Welcome back to More of a Comment, Really…, where editor-in-chief Clint Worthington interviews composers from film, TV, and video games new and old.
When the first Saw premiered in 2003, it rattled the foundations of the horror genre — not just for its pioneering of gruesome, high-concept gory horror of a type that would come to be known as ‘torture porn’, but for its perversely iconic musical soundscapes. “Hello Zepp,” with its grungy buildup and cacophonous, rising strings, quickly became a staple of the long-running Saw series, which is now in its ninth installment with 2021’s Spiral: From the Book of Saw.
Central to those disturbing melodies is composer Charlie Clouser, who got his start in the world of industrial music, working with the likes of Rob Zombie and Nine Inch Nails. He’s scored every film in the Saw series since, one of the few creatives to stick around for every installment of Jigsaw’s brutal, moralistic mind games.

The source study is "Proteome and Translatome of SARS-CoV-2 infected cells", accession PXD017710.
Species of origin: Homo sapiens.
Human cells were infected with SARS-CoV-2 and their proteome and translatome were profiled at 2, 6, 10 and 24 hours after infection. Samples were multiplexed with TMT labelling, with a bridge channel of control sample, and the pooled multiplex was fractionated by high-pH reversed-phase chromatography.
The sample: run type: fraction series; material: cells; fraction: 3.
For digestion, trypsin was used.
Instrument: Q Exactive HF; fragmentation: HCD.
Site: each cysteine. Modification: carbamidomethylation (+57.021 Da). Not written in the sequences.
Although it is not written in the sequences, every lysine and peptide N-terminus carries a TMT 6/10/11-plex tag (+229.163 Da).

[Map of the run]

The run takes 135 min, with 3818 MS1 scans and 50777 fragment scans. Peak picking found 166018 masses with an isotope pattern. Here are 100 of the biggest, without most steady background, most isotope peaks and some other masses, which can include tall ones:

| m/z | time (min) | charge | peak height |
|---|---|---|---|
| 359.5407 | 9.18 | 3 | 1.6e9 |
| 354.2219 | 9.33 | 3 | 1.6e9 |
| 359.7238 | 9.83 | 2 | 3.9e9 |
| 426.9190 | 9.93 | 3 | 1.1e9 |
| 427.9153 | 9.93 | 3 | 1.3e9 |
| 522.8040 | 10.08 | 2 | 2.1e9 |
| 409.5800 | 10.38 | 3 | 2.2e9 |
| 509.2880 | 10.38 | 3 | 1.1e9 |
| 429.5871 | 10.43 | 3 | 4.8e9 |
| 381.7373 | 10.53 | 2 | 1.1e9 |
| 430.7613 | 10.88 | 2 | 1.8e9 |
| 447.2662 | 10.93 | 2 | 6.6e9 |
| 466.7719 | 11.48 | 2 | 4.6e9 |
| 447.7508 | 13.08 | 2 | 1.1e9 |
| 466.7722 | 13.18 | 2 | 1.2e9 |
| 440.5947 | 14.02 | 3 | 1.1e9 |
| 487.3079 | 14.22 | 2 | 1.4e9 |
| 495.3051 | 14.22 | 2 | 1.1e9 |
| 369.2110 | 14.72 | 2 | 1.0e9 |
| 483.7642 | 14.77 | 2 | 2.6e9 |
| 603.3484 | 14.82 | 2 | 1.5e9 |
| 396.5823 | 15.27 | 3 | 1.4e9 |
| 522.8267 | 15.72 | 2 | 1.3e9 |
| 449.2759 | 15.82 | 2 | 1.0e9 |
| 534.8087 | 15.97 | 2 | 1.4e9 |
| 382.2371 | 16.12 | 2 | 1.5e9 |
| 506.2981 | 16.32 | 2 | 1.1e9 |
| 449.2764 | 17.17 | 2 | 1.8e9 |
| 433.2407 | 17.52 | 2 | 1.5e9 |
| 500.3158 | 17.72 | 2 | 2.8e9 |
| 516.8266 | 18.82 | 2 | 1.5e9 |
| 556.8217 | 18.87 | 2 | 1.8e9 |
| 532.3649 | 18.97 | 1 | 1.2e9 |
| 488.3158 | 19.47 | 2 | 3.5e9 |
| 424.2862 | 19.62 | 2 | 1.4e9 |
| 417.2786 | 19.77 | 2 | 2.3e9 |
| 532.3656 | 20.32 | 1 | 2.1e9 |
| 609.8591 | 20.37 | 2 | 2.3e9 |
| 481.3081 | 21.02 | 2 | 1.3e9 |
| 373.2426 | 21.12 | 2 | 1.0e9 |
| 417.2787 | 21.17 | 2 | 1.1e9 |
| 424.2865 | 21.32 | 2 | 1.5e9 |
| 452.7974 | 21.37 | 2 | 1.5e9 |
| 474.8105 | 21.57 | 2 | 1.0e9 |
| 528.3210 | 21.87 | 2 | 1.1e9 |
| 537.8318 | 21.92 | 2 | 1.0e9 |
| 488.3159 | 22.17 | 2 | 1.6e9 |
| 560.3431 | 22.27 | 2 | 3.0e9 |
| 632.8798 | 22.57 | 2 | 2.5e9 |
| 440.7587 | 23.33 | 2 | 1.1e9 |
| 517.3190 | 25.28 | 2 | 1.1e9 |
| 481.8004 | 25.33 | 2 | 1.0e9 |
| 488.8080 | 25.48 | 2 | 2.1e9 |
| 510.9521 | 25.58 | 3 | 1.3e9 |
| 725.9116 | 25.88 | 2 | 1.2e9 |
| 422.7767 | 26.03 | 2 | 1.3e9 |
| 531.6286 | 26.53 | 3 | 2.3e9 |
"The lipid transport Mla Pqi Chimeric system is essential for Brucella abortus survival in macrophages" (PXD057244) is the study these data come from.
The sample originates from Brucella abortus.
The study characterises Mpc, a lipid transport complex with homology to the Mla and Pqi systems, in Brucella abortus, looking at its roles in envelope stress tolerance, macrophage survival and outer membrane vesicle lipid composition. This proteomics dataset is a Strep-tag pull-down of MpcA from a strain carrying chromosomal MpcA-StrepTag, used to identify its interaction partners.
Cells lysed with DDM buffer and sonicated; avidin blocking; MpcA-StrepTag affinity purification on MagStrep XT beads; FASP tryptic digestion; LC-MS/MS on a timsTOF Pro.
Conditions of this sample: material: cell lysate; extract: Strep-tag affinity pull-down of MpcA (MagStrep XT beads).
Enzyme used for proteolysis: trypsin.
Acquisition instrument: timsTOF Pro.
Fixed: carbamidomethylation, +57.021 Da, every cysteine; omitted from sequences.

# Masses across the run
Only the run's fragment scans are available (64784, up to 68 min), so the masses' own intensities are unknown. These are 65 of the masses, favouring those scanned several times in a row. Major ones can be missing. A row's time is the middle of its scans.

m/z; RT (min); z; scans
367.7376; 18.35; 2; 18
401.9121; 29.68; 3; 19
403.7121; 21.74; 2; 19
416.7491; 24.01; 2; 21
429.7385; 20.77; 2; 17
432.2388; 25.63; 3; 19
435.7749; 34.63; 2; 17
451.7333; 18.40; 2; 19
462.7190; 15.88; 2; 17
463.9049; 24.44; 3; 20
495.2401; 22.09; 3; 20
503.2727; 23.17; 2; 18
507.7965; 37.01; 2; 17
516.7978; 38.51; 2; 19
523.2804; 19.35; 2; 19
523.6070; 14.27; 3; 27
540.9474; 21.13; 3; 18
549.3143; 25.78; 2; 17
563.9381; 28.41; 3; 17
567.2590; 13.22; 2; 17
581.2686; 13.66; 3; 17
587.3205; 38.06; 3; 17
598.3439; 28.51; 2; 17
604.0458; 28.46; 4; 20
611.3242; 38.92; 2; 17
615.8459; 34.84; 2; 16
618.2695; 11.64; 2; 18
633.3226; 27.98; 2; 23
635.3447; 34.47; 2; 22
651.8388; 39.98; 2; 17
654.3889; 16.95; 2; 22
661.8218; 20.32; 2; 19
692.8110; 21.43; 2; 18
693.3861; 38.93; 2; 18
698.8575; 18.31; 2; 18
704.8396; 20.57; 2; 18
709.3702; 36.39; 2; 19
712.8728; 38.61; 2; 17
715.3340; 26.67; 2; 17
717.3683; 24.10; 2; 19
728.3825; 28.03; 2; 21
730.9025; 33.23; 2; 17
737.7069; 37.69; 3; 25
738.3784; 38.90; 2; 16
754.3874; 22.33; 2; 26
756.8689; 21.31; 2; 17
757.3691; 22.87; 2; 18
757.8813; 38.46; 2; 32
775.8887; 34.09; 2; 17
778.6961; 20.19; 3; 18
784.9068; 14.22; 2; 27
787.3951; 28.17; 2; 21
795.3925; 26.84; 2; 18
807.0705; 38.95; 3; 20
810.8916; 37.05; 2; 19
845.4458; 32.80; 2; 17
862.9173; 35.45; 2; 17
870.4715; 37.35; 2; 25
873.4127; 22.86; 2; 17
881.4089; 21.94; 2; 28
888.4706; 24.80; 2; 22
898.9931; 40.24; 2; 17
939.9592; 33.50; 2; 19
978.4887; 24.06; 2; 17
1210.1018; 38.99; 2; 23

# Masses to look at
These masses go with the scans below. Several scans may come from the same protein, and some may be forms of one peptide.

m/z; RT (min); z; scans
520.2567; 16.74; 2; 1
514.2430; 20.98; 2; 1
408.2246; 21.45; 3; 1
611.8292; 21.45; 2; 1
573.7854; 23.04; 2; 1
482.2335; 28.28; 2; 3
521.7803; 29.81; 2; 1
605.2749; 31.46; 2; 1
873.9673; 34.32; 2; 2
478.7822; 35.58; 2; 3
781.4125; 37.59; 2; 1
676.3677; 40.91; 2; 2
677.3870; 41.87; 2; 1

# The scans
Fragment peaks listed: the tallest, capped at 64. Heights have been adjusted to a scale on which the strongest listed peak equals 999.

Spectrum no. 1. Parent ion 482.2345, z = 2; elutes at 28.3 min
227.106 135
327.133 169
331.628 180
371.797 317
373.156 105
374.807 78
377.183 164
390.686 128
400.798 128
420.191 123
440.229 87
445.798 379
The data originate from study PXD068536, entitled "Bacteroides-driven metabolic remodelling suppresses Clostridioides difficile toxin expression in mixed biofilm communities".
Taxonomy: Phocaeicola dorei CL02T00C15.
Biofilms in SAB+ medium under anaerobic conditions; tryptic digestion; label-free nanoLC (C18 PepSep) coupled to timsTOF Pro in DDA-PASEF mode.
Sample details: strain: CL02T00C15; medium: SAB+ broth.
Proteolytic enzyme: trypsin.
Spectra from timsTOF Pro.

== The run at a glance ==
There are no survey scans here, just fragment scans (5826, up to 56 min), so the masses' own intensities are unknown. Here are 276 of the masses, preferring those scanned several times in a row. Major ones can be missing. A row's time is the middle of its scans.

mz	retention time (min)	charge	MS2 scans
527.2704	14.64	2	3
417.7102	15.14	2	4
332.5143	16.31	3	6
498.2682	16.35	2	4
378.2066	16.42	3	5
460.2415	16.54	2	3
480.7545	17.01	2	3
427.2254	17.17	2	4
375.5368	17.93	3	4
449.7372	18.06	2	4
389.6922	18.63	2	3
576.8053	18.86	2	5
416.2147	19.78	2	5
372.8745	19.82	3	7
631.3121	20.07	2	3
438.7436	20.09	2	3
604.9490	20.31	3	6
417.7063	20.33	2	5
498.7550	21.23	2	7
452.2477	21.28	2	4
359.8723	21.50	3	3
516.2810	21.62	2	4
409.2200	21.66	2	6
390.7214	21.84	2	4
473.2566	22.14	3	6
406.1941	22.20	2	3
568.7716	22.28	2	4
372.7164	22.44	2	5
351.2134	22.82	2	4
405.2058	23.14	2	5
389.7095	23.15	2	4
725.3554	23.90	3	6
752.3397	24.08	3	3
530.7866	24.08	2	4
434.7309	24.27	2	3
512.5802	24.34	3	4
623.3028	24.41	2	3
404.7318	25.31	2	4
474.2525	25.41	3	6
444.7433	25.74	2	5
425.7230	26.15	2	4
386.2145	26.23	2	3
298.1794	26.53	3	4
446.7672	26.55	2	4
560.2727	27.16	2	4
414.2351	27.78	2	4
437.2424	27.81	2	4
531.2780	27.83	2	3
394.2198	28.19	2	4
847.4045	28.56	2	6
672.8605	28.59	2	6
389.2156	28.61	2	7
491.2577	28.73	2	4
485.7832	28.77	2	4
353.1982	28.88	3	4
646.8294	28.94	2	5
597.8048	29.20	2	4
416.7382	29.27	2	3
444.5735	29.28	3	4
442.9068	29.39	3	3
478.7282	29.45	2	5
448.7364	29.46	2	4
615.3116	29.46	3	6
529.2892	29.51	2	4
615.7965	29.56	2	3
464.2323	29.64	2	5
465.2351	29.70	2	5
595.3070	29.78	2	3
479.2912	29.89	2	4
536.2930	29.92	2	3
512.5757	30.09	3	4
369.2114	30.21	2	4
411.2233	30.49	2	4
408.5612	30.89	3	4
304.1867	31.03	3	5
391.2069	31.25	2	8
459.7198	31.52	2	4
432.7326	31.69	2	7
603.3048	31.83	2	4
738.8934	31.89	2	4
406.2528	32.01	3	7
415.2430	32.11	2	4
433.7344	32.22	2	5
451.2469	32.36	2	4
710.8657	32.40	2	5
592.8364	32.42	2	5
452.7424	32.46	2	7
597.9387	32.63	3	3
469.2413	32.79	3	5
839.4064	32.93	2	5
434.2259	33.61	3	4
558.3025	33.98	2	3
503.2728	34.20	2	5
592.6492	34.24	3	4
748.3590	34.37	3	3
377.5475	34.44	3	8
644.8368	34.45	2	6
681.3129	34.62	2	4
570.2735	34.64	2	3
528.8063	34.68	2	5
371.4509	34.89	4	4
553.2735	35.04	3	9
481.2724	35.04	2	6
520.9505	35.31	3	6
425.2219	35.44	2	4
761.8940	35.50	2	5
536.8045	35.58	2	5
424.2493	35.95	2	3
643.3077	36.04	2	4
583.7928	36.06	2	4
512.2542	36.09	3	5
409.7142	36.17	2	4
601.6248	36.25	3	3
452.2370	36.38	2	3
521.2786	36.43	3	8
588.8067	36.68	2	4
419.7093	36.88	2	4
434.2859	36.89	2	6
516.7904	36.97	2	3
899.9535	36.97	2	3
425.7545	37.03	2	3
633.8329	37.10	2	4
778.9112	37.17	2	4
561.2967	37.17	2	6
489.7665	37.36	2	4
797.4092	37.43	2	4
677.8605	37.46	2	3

With Spiral, though, it’s a whole new ball game, with a new bag of tricks to set it apart from the grungier takes of Saws past. A soft continuation of the series, the Chris Rock-starring sequel takes a hard left into crime thriller territory, as a beleaguered beat cop (Rock) tracks down the culprit of a series of copycat murders one hot summer weekend. Clouser keeps the screeching metal more confined to the tongue-ripping “trap” scenes in favor of a warmer, more noir-tinged palate to suit the ’70s-esque cop thriller direction in which the film dabbles. And yet, when he needs to, he plays the hits — particularly a new version of “Hello Zepp,” which sounds familiar but, in keeping with the series, has its own musical twists.
For the podcast, I sit down with Clouser to chat about his loyalty to the series, the history of “Hello Zepp,” and the ways in which Spiral changes the game.
Spiral: From the Book of Saw is currently in theaters, and you can listen to the soundtrack on Spotify and other streaming services, courtesy of Lakeshore Records.